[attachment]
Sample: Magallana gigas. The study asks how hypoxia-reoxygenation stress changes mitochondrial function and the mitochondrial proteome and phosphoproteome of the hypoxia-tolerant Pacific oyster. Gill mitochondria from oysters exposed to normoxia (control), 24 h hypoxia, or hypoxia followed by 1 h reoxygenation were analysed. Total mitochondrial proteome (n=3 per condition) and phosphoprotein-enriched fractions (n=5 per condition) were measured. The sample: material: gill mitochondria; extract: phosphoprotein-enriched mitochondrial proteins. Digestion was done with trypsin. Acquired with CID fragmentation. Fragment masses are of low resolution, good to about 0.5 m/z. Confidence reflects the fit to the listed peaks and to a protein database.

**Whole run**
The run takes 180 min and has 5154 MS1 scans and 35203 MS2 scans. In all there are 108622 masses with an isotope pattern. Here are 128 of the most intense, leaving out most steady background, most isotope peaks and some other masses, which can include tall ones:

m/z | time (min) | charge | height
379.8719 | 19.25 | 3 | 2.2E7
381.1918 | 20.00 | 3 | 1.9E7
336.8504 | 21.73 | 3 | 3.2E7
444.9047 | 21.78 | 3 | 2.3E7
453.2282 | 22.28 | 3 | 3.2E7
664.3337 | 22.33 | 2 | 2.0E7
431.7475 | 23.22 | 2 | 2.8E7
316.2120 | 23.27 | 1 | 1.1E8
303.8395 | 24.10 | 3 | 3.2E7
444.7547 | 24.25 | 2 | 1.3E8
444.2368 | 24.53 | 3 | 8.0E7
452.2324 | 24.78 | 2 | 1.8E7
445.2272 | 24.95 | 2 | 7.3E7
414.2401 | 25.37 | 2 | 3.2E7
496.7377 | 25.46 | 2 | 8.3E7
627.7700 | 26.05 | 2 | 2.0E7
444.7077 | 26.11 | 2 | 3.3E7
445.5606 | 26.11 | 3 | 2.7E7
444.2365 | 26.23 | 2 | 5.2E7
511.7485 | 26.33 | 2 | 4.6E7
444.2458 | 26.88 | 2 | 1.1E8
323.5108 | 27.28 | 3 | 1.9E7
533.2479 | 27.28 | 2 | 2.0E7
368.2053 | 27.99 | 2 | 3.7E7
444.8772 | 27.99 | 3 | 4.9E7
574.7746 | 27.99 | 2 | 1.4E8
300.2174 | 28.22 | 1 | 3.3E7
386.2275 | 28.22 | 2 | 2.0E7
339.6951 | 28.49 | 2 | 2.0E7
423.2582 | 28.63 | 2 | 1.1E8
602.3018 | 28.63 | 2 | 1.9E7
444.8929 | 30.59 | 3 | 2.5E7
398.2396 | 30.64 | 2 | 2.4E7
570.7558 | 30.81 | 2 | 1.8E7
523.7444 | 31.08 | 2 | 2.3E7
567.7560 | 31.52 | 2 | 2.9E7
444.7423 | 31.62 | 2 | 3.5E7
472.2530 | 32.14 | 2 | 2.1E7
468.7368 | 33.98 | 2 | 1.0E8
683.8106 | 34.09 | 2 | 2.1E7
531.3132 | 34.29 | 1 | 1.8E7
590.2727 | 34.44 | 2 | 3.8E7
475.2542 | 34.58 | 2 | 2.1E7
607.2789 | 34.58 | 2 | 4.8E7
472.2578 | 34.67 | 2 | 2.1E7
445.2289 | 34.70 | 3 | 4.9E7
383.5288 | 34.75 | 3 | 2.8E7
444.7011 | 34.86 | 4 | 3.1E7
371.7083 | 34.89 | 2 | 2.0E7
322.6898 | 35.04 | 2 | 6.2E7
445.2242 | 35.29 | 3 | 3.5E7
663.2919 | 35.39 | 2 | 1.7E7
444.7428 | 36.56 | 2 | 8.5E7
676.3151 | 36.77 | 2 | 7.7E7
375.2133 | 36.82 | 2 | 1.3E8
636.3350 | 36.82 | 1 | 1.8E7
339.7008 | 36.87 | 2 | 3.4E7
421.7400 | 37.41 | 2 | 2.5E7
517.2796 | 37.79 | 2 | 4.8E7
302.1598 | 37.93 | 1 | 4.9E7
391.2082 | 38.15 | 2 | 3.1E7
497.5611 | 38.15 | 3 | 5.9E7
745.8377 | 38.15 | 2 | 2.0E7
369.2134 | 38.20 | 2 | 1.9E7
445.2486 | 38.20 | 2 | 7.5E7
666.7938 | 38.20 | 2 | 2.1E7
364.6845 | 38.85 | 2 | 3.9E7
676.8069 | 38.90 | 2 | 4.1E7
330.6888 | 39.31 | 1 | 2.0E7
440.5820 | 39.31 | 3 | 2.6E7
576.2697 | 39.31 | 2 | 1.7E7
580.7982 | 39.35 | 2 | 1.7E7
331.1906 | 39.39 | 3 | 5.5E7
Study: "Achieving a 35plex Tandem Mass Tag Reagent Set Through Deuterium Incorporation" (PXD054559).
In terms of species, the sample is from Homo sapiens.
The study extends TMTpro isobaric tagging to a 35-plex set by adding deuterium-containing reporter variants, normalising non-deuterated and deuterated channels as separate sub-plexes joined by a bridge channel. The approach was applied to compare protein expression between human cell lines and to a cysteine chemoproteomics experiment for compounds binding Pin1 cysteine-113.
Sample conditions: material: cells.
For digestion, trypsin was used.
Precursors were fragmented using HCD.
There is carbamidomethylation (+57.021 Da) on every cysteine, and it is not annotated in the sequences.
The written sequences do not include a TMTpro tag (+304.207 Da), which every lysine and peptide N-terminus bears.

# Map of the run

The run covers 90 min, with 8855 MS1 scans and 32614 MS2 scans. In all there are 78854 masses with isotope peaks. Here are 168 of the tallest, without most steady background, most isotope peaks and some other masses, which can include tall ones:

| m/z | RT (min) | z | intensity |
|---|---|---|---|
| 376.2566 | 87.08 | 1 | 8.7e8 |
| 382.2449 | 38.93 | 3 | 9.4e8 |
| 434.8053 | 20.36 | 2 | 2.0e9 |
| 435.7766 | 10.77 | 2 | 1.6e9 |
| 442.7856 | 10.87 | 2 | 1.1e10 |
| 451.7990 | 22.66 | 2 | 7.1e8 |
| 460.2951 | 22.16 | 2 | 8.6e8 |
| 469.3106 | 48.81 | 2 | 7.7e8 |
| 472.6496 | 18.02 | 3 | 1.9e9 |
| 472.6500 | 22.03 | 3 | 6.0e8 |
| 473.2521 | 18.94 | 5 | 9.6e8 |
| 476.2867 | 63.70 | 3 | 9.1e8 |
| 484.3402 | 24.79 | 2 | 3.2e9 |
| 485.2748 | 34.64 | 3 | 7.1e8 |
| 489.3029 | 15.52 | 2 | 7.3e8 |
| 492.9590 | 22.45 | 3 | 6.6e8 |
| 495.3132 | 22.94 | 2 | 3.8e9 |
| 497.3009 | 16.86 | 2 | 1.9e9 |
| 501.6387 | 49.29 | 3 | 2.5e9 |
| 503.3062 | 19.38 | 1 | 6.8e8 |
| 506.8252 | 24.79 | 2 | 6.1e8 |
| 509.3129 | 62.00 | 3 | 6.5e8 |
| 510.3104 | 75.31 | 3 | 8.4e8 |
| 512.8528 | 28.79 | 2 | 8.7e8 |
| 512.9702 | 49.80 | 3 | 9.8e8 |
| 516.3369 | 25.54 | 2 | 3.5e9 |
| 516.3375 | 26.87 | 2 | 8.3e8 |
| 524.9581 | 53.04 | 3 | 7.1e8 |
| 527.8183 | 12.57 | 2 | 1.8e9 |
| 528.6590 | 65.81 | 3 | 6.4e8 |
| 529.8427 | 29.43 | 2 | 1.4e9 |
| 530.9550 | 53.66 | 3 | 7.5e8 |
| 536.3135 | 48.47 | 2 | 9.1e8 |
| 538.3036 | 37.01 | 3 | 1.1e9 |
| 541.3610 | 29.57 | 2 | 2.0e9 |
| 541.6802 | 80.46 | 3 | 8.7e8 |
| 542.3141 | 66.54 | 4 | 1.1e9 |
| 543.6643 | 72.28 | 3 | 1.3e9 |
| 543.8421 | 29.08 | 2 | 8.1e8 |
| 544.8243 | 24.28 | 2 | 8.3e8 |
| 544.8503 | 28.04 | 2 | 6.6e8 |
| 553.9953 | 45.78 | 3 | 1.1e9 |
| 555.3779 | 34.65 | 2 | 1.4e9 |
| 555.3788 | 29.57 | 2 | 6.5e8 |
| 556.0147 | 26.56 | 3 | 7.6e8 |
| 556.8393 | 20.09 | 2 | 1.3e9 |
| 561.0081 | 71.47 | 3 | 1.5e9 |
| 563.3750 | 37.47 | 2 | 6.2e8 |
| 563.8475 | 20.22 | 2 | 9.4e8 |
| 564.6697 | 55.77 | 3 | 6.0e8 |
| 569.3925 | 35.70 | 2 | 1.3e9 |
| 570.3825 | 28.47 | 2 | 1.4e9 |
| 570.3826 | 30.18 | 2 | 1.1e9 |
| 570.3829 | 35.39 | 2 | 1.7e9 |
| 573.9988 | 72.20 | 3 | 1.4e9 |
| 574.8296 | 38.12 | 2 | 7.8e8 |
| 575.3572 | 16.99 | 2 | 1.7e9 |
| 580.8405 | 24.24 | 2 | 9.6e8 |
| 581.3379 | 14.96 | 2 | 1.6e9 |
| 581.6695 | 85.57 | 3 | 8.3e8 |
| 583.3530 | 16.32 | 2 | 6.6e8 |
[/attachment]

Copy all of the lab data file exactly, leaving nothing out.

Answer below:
Sample: Magallana gigas. The study asks how hypoxia-reoxygenation stress changes mitochondrial function and the mitochondrial proteome and phosphoproteome of the hypoxia-tolerant Pacific oyster. Gill mitochondria from oysters exposed to normoxia (control), 24 h hypoxia, or hypoxia followed by 1 h reoxygenation were analysed. Total mitochondrial proteome (n=3 per condition) and phosphoprotein-enriched fractions (n=5 per condition) were measured. The sample: material: gill mitochondria; extract: phosphoprotein-enriched mitochondrial proteins. Digestion was done with trypsin. Acquired with CID fragmentation. Fragment masses are of low resolution, good to about 0.5 m/z. Confidence reflects the fit to the listed peaks and to a protein database.

**Whole run**
The run takes 180 min and has 5154 MS1 scans and 35203 MS2 scans. In all there are 108622 masses with an isotope pattern. Here are 128 of the most intense, leaving out most steady background, most isotope peaks and some other masses, which can include tall ones:

m/z | time (min) | charge | height
379.8719 | 19.25 | 3 | 2.2E7
381.1918 | 20.00 | 3 | 1.9E7
336.8504 | 21.73 | 3 | 3.2E7
444.9047 | 21.78 | 3 | 2.3E7
453.2282 | 22.28 | 3 | 3.2E7
664.3337 | 22.33 | 2 | 2.0E7
431.7475 | 23.22 | 2 | 2.8E7
316.2120 | 23.27 | 1 | 1.1E8
303.8395 | 24.10 | 3 | 3.2E7
444.7547 | 24.25 | 2 | 1.3E8
444.2368 | 24.53 | 3 | 8.0E7
452.2324 | 24.78 | 2 | 1.8E7
445.2272 | 24.95 | 2 | 7.3E7
414.2401 | 25.37 | 2 | 3.2E7
496.7377 | 25.46 | 2 | 8.3E7
627.7700 | 26.05 | 2 | 2.0E7
444.7077 | 26.11 | 2 | 3.3E7
445.5606 | 26.11 | 3 | 2.7E7
444.2365 | 26.23 | 2 | 5.2E7
511.7485 | 26.33 | 2 | 4.6E7
444.2458 | 26.88 | 2 | 1.1E8
323.5108 | 27.28 | 3 | 1.9E7
533.2479 | 27.28 | 2 | 2.0E7
368.2053 | 27.99 | 2 | 3.7E7
444.8772 | 27.99 | 3 | 4.9E7
574.7746 | 27.99 | 2 | 1.4E8
300.2174 | 28.22 | 1 | 3.3E7
386.2275 | 28.22 | 2 | 2.0E7
339.6951 | 28.49 | 2 | 2.0E7
423.2582 | 28.63 | 2 | 1.1E8
602.3018 | 28.63 | 2 | 1.9E7
444.8929 | 30.59 | 3 | 2.5E7
398.2396 | 30.64 | 2 | 2.4E7
570.7558 | 30.81 | 2 | 1.8E7
523.7444 | 31.08 | 2 | 2.3E7
567.7560 | 31.52 | 2 | 2.9E7
444.7423 | 31.62 | 2 | 3.5E7
472.2530 | 32.14 | 2 | 2.1E7
468.7368 | 33.98 | 2 | 1.0E8
683.8106 | 34.09 | 2 | 2.1E7
531.3132 | 34.29 | 1 | 1.8E7
590.2727 | 34.44 | 2 | 3.8E7
475.2542 | 34.58 | 2 | 2.1E7
607.2789 | 34.58 | 2 | 4.8E7
472.2578 | 34.67 | 2 | 2.1E7
445.2289 | 34.70 | 3 | 4.9E7
383.5288 | 34.75 | 3 | 2.8E7
444.7011 | 34.86 | 4 | 3.1E7
371.7083 | 34.89 | 2 | 2.0E7
322.6898 | 35.04 | 2 | 6.2E7
445.2242 | 35.29 | 3 | 3.5E7
663.2919 | 35.39 | 2 | 1.7E7
444.7428 | 36.56 | 2 | 8.5E7
676.3151 | 36.77 | 2 | 7.7E7
375.2133 | 36.82 | 2 | 1.3E8
636.3350 | 36.82 | 1 | 1.8E7
339.7008 | 36.87 | 2 | 3.4E7
421.7400 | 37.41 | 2 | 2.5E7
517.2796 | 37.79 | 2 | 4.8E7
302.1598 | 37.93 | 1 | 4.9E7
391.2082 | 38.15 | 2 | 3.1E7
497.5611 | 38.15 | 3 | 5.9E7
745.8377 | 38.15 | 2 | 2.0E7
369.2134 | 38.20 | 2 | 1.9E7
445.2486 | 38.20 | 2 | 7.5E7
666.7938 | 38.20 | 2 | 2.1E7
364.6845 | 38.85 | 2 | 3.9E7
676.8069 | 38.90 | 2 | 4.1E7
330.6888 | 39.31 | 1 | 2.0E7
440.5820 | 39.31 | 3 | 2.6E7
576.2697 | 39.31 | 2 | 1.7E7
580.7982 | 39.35 | 2 | 1.7E7
331.1906 | 39.39 | 3 | 5.5E7
Study: "Achieving a 35plex Tandem Mass Tag Reagent Set Through Deuterium Incorporation" (PXD054559).
In terms of species, the sample is from Homo sapiens.
The study extends TMTpro isobaric tagging to a 35-plex set by adding deuterium-containing reporter variants, normalising non-deuterated and deuterated channels as separate sub-plexes joined by a bridge channel. The approach was applied to compare protein expression between human cell lines and to a cysteine chemoproteomics experiment for compounds binding Pin1 cysteine-113.
Sample conditions: material: cells.
For digestion, trypsin was used.
Precursors were fragmented using HCD.
There is carbamidomethylation (+57.021 Da) on every cysteine, and it is not annotated in the sequences.
The written sequences do not include a TMTpro tag (+304.207 Da), which every lysine and peptide N-terminus bears.

# Map of the run

The run covers 90 min, with 8855 MS1 scans and 32614 MS2 scans. In all there are 78854 masses with isotope peaks. Here are 168 of the tallest, without most steady background, most isotope peaks and some other masses, which can include tall ones:

| m/z | RT (min) | z | intensity |
|---|---|---|---|
| 376.2566 | 87.08 | 1 | 8.7e8 |
| 382.2449 | 38.93 | 3 | 9.4e8 |
| 434.8053 | 20.36 | 2 | 2.0e9 |
| 435.7766 | 10.77 | 2 | 1.6e9 |
| 442.7856 | 10.87 | 2 | 1.1e10 |
| 451.7990 | 22.66 | 2 | 7.1e8 |
| 460.2951 | 22.16 | 2 | 8.6e8 |
| 469.3106 | 48.81 | 2 | 7.7e8 |
| 472.6496 | 18.02 | 3 | 1.9e9 |
| 472.6500 | 22.03 | 3 | 6.0e8 |
| 473.2521 | 18.94 | 5 | 9.6e8 |
| 476.2867 | 63.70 | 3 | 9.1e8 |
| 484.3402 | 24.79 | 2 | 3.2e9 |
| 485.2748 | 34.64 | 3 | 7.1e8 |
| 489.3029 | 15.52 | 2 | 7.3e8 |
| 492.9590 | 22.45 | 3 | 6.6e8 |
| 495.3132 | 22.94 | 2 | 3.8e9 |
| 497.3009 | 16.86 | 2 | 1.9e9 |
| 501.6387 | 49.29 | 3 | 2.5e9 |
| 503.3062 | 19.38 | 1 | 6.8e8 |
| 506.8252 | 24.79 | 2 | 6.1e8 |
| 509.3129 | 62.00 | 3 | 6.5e8 |
| 510.3104 | 75.31 | 3 | 8.4e8 |
| 512.8528 | 28.79 | 2 | 8.7e8 |
| 512.9702 | 49.80 | 3 | 9.8e8 |
| 516.3369 | 25.54 | 2 | 3.5e9 |
| 516.3375 | 26.87 | 2 | 8.3e8 |
| 524.9581 | 53.04 | 3 | 7.1e8 |
| 527.8183 | 12.57 | 2 | 1.8e9 |
| 528.6590 | 65.81 | 3 | 6.4e8 |
| 529.8427 | 29.43 | 2 | 1.4e9 |
| 530.9550 | 53.66 | 3 | 7.5e8 |
| 536.3135 | 48.47 | 2 | 9.1e8 |
| 538.3036 | 37.01 | 3 | 1.1e9 |
| 541.3610 | 29.57 | 2 | 2.0e9 |
| 541.6802 | 80.46 | 3 | 8.7e8 |
| 542.3141 | 66.54 | 4 | 1.1e9 |
| 543.6643 | 72.28 | 3 | 1.3e9 |
| 543.8421 | 29.08 | 2 | 8.1e8 |
| 544.8243 | 24.28 | 2 | 8.3e8 |
| 544.8503 | 28.04 | 2 | 6.6e8 |
| 553.9953 | 45.78 | 3 | 1.1e9 |
| 555.3779 | 34.65 | 2 | 1.4e9 |
| 555.3788 | 29.57 | 2 | 6.5e8 |
| 556.0147 | 26.56 | 3 | 7.6e8 |
| 556.8393 | 20.09 | 2 | 1.3e9 |
| 561.0081 | 71.47 | 3 | 1.5e9 |
| 563.3750 | 37.47 | 2 | 6.2e8 |
| 563.8475 | 20.22 | 2 | 9.4e8 |
| 564.6697 | 55.77 | 3 | 6.0e8 |
| 569.3925 | 35.70 | 2 | 1.3e9 |
| 570.3825 | 28.47 | 2 | 1.4e9 |
| 570.3826 | 30.18 | 2 | 1.1e9 |
| 570.3829 | 35.39 | 2 | 1.7e9 |
| 573.9988 | 72.20 | 3 | 1.4e9 |
| 574.8296 | 38.12 | 2 | 7.8e8 |
| 575.3572 | 16.99 | 2 | 1.7e9 |
| 580.8405 | 24.24 | 2 | 9.6e8 |
| 581.3379 | 14.96 | 2 | 1.6e9 |
| 581.6695 | 85.57 | 3 | 8.3e8 |
| 583.3530 | 16.32 | 2 | 6.6e8 |